An Air India Express plane trying to land in the rain at a tricky hilltop airport in southern India overshot the runway, crashed and burst into flames at dawn today, killing nearly 160 people, officials said. At least eight survived.
Dense black smoke billowed from the Boeing 737-800 aircraft surrounded by flames just outside Mangalore's Bajpe airport in a hilly area with thick grass and trees.
Firefighters sprayed water on the plane — which was traveling from Dubai — as others struggled to find survivors. An Associated Press photo showed two rescuers running up a hill carrying a girl who was about 7 years old and covered in foam to waiting medics. The child was later treated for severe burns in a Mangalore hospital.
Other rescue workers pulled out scores of burned bodies from the blackened tangle of aircraft cables, twisted metal, charred trees and mud at the crash site. Many of the dead were still strapped into their seats, their bodies burned beyond recognition.
Relatives of the victims, who had come to the airport to meet them, were seen weeping near the wreckage.
"The plane shook with vibrations and split into two," a survivor named Pradeep told CNN-IBN television. He said the plane's initial touchdown appeared smooth at first, but trouble started about 15 seconds later.
Pradeep, who uses only one name, jumped out of the aircraft with four others into a pit, he said.
The plane had a small fire at first, but then a large explosion set off a bigger blaze, said Pradeep, who injured his hand and suffered burns to his feet.
The plane was carrying 160 passengers and six crew members, Air India official Jitender Bhargava said.
"This is a major calamity," V.S. Acharya, home minister for the state of Karnataka, told CNN-IBN.
By Saturday afternoon, rescuers had pulled 80 bodies from the wreckage, Bhargava said. Eight survivors also had been rescued and were being treated in local hospitals, said Anup Srivastava, another official with the financially struggling Indian national carrier.
Air India runs cheap flights under the Air India Express banner to Dubai and other Persian Gulf destinations where millions of Indian expatriate workers are employed.
The crash could be the deadliest in India since the November 1996 midair collision between a Saudi airliner and a Kazakh cargo plane near New Delhi that killed 349 people.
Prime Minister Manmohan Singh expressed condolences and promised compensation for the families of the victims. Boeing said in a statement it was sending a team to provide technical aid to the government's crash investigation.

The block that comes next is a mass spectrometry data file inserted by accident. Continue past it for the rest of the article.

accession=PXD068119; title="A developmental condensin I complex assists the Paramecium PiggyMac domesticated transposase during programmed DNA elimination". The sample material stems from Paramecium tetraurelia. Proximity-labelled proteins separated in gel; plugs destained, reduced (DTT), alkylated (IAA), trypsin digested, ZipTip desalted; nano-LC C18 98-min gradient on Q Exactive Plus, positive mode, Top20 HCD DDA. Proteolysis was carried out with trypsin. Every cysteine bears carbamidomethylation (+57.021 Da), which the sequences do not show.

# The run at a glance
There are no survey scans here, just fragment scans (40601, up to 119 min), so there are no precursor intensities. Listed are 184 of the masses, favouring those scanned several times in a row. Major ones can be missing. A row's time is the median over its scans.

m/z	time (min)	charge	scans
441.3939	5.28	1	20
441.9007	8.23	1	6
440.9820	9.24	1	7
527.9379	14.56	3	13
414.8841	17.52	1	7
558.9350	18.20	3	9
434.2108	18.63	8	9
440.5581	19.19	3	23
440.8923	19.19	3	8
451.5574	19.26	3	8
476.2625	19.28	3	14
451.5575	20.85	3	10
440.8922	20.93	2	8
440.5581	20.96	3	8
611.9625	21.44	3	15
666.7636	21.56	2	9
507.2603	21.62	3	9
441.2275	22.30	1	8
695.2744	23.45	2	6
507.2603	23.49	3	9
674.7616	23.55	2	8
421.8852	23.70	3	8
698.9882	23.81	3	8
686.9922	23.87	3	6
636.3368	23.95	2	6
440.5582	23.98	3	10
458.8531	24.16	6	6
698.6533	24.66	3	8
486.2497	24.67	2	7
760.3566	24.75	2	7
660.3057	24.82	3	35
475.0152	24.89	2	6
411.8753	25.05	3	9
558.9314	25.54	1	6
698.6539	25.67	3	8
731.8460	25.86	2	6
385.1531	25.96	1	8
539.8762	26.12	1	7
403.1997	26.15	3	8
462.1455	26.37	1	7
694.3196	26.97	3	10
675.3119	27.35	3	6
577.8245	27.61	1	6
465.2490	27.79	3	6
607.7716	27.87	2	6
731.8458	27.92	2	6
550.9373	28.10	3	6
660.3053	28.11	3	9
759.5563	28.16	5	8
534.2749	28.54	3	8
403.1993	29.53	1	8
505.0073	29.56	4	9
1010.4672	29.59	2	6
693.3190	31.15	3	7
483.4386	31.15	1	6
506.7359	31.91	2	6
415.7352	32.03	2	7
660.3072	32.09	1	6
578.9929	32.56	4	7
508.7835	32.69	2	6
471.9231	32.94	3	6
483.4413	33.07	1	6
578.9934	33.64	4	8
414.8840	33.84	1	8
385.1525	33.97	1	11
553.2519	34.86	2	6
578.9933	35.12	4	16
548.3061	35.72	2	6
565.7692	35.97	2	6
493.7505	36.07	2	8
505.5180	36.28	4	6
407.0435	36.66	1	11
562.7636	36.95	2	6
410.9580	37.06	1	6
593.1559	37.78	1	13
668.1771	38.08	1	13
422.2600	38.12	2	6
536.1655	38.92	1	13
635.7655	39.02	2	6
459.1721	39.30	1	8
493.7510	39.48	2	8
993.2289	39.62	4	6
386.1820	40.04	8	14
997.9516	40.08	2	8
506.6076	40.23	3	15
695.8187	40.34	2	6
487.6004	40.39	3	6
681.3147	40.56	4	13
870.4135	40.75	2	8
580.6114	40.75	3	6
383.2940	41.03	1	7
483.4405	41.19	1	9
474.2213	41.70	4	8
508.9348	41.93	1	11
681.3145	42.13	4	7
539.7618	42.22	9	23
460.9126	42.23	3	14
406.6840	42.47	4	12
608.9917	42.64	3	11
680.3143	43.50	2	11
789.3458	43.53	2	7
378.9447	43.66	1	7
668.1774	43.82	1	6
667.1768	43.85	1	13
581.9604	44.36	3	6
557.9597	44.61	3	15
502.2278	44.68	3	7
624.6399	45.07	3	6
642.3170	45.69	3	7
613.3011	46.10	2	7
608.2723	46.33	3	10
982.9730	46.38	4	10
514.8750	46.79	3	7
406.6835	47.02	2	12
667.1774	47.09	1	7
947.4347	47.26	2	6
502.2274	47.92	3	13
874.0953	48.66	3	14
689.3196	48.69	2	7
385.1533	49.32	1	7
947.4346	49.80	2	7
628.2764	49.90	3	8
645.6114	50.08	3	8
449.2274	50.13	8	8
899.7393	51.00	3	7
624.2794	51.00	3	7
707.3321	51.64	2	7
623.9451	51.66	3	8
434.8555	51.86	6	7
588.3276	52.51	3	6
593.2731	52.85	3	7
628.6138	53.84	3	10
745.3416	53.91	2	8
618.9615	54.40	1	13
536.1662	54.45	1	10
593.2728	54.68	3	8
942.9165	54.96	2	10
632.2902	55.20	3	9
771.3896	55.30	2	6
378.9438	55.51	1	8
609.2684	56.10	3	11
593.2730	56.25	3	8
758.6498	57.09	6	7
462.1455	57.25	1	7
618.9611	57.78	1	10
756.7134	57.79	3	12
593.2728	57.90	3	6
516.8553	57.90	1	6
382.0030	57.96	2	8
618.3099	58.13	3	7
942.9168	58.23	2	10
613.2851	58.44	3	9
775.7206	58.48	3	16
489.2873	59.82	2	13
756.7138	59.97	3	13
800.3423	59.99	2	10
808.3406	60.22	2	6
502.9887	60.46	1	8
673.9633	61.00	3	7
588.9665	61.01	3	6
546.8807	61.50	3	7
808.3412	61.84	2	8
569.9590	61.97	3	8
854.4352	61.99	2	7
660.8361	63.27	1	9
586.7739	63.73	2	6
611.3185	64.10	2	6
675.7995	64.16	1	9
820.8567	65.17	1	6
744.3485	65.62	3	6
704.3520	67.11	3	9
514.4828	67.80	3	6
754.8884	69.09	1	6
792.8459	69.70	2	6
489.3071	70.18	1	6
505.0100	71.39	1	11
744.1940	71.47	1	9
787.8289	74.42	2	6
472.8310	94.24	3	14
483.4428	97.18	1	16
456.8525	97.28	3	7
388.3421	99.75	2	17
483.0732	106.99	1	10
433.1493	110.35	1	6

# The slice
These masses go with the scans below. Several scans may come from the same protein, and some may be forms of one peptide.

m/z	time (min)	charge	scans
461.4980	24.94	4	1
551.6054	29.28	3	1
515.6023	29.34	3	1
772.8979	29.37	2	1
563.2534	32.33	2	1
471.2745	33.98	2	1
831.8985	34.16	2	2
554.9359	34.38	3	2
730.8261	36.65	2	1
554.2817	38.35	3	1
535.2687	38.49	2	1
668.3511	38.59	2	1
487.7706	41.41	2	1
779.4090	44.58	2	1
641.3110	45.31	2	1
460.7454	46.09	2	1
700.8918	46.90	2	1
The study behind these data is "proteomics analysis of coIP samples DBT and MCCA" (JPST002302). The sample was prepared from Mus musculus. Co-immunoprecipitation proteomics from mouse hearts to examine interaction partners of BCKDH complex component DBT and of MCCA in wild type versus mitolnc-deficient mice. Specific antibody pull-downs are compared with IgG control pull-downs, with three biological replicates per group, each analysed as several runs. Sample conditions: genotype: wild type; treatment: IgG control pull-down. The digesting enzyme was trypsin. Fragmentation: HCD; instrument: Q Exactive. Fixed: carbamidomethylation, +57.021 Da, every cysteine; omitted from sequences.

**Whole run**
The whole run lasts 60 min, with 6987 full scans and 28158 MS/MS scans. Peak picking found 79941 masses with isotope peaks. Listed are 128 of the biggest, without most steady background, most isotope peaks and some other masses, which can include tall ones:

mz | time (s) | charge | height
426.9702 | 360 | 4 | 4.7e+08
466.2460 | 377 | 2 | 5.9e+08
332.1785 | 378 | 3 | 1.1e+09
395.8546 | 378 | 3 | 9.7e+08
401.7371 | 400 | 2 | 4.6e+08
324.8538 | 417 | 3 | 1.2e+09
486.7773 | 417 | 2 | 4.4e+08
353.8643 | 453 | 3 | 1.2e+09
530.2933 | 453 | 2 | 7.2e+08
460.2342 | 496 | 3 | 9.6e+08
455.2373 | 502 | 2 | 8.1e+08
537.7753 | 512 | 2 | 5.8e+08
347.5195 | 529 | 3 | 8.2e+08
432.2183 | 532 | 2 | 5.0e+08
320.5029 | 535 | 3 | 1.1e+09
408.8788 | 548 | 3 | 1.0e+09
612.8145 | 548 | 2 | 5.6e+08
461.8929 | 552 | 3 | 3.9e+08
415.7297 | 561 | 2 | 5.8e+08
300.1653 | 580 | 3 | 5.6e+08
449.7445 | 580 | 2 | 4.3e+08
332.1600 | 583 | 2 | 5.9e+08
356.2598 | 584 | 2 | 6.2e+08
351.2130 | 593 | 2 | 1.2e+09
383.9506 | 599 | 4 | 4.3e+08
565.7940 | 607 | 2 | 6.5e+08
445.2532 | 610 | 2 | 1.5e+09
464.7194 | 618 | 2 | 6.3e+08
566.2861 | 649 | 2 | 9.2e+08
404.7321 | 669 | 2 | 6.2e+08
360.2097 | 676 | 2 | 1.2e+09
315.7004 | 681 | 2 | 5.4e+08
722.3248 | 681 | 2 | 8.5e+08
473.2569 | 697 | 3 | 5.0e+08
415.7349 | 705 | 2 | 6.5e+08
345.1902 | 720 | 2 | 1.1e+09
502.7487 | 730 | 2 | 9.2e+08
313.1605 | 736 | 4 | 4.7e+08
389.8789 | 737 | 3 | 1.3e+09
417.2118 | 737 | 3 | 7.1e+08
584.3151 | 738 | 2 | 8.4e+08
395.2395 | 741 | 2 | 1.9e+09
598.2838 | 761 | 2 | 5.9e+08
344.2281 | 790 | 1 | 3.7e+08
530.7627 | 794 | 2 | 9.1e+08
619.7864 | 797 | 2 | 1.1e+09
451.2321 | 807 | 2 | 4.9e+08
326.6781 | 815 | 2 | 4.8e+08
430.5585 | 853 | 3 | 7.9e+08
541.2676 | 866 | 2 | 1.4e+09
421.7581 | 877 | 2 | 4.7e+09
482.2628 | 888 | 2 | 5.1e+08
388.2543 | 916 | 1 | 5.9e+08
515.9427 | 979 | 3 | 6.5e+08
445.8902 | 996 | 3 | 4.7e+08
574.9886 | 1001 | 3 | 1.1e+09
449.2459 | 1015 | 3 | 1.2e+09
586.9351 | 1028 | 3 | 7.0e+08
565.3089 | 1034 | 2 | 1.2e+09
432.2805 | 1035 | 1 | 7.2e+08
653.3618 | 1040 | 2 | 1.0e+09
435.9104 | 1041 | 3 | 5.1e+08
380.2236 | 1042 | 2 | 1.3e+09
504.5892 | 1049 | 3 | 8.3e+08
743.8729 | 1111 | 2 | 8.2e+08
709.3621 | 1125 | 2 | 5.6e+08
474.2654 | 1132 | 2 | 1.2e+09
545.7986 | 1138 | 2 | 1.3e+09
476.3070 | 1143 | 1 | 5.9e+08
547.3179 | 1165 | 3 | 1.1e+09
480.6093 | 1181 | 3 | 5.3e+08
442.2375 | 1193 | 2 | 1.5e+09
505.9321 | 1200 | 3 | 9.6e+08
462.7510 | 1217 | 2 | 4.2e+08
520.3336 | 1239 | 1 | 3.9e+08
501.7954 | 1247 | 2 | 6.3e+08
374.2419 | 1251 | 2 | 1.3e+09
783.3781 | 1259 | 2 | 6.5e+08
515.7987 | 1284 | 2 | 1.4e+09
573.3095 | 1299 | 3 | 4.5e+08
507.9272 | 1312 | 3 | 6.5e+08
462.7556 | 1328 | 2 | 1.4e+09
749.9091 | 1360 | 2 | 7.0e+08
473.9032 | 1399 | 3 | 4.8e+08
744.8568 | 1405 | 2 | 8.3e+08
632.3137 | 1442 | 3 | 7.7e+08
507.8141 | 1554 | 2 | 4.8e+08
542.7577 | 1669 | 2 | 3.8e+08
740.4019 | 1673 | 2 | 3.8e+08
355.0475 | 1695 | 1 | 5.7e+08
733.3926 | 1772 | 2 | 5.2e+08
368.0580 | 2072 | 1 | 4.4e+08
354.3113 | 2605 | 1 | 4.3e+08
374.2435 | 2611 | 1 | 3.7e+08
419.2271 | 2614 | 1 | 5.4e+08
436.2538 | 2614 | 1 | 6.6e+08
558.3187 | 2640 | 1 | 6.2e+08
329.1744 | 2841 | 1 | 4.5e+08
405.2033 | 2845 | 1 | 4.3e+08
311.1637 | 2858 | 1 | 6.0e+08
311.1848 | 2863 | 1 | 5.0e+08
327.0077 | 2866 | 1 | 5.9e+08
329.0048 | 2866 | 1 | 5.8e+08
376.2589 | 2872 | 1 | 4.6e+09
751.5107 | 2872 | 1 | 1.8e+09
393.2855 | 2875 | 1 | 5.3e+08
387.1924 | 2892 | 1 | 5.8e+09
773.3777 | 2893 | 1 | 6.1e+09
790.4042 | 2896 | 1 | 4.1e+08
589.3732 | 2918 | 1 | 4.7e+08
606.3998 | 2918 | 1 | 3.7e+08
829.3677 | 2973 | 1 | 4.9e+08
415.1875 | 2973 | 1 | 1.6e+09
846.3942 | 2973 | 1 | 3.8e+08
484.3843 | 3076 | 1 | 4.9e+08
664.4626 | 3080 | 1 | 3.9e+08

The crash took place about 6 a.m. when the plane tried to land at Bajpe, about 19 miles outside of Mangalore, and overshot the runway, Bhargava said.
Scores of villagers scrambled over the hilly terrain to reach the wreckage, and began aiding in the rescue operation. Pre-monsoon rains over the past two days caused low visibility in the area, officials said.
Abdul Puttur, a survivor, told CNN-IBN he jumped out of the wrecked plane and then pulled out two other passengers.
At Dubai International Airport, a special room was set up to assist relatives and friends of the Mangalore passengers at Terminal 2, a hub for many budget and small airlines. Some people came to the airport looking for information and were later referred to Air India's main office in Dubai, said Rasha Mansour, an airport spokeswoman.
The Mangalore airport's location, on a plateau surrounded by hills, made it difficult for the firefighters to reach the scene of the crash, officials said. Aviation experts said Bajpe's "tabletop" runway, which ends in a valley, makes a bad crash inevitable when a plane does not stop in time.
"If the pilot overshoots the runway, the aircraft will be in trouble," said Asif, an aviation expert who uses one name.
Asif, a longtime air traffic controller, said Air India has traditionally insisted that only pilots with more than 1,000 hours logged in the air be allowed to fly into tabletop runways.
"However, in recent years, Air India has hired a number pilots from abroad," he said. "Such expat pilots may not be very familiar with the terrain."
Accidents of this type, known as "runway excursions," are fairly common, though the majority end without injury or damage.
The International Civil Aviation Organization and pilots' groups have urged airports worldwide to construct 300 meter (yard)-long safety extensions at the end of each runway for extra protection.
Older airports in built-up areas or those in tight locations with little room for extensions are advised to install soft ground layers — known as arrestor beds — to slow planes, much as escape ramps on highways can stop trucks when their brakes fail.
Crash investigators will likely look into aquaplaning as a contributing factor in the crash because of the rain.
The crash came as the national carrier tries to weather serious financial difficulties.
In February, the government approved a $173 million (£120m) cash infusion for the airline, which as suffered decades of mismanagement and underinvestment.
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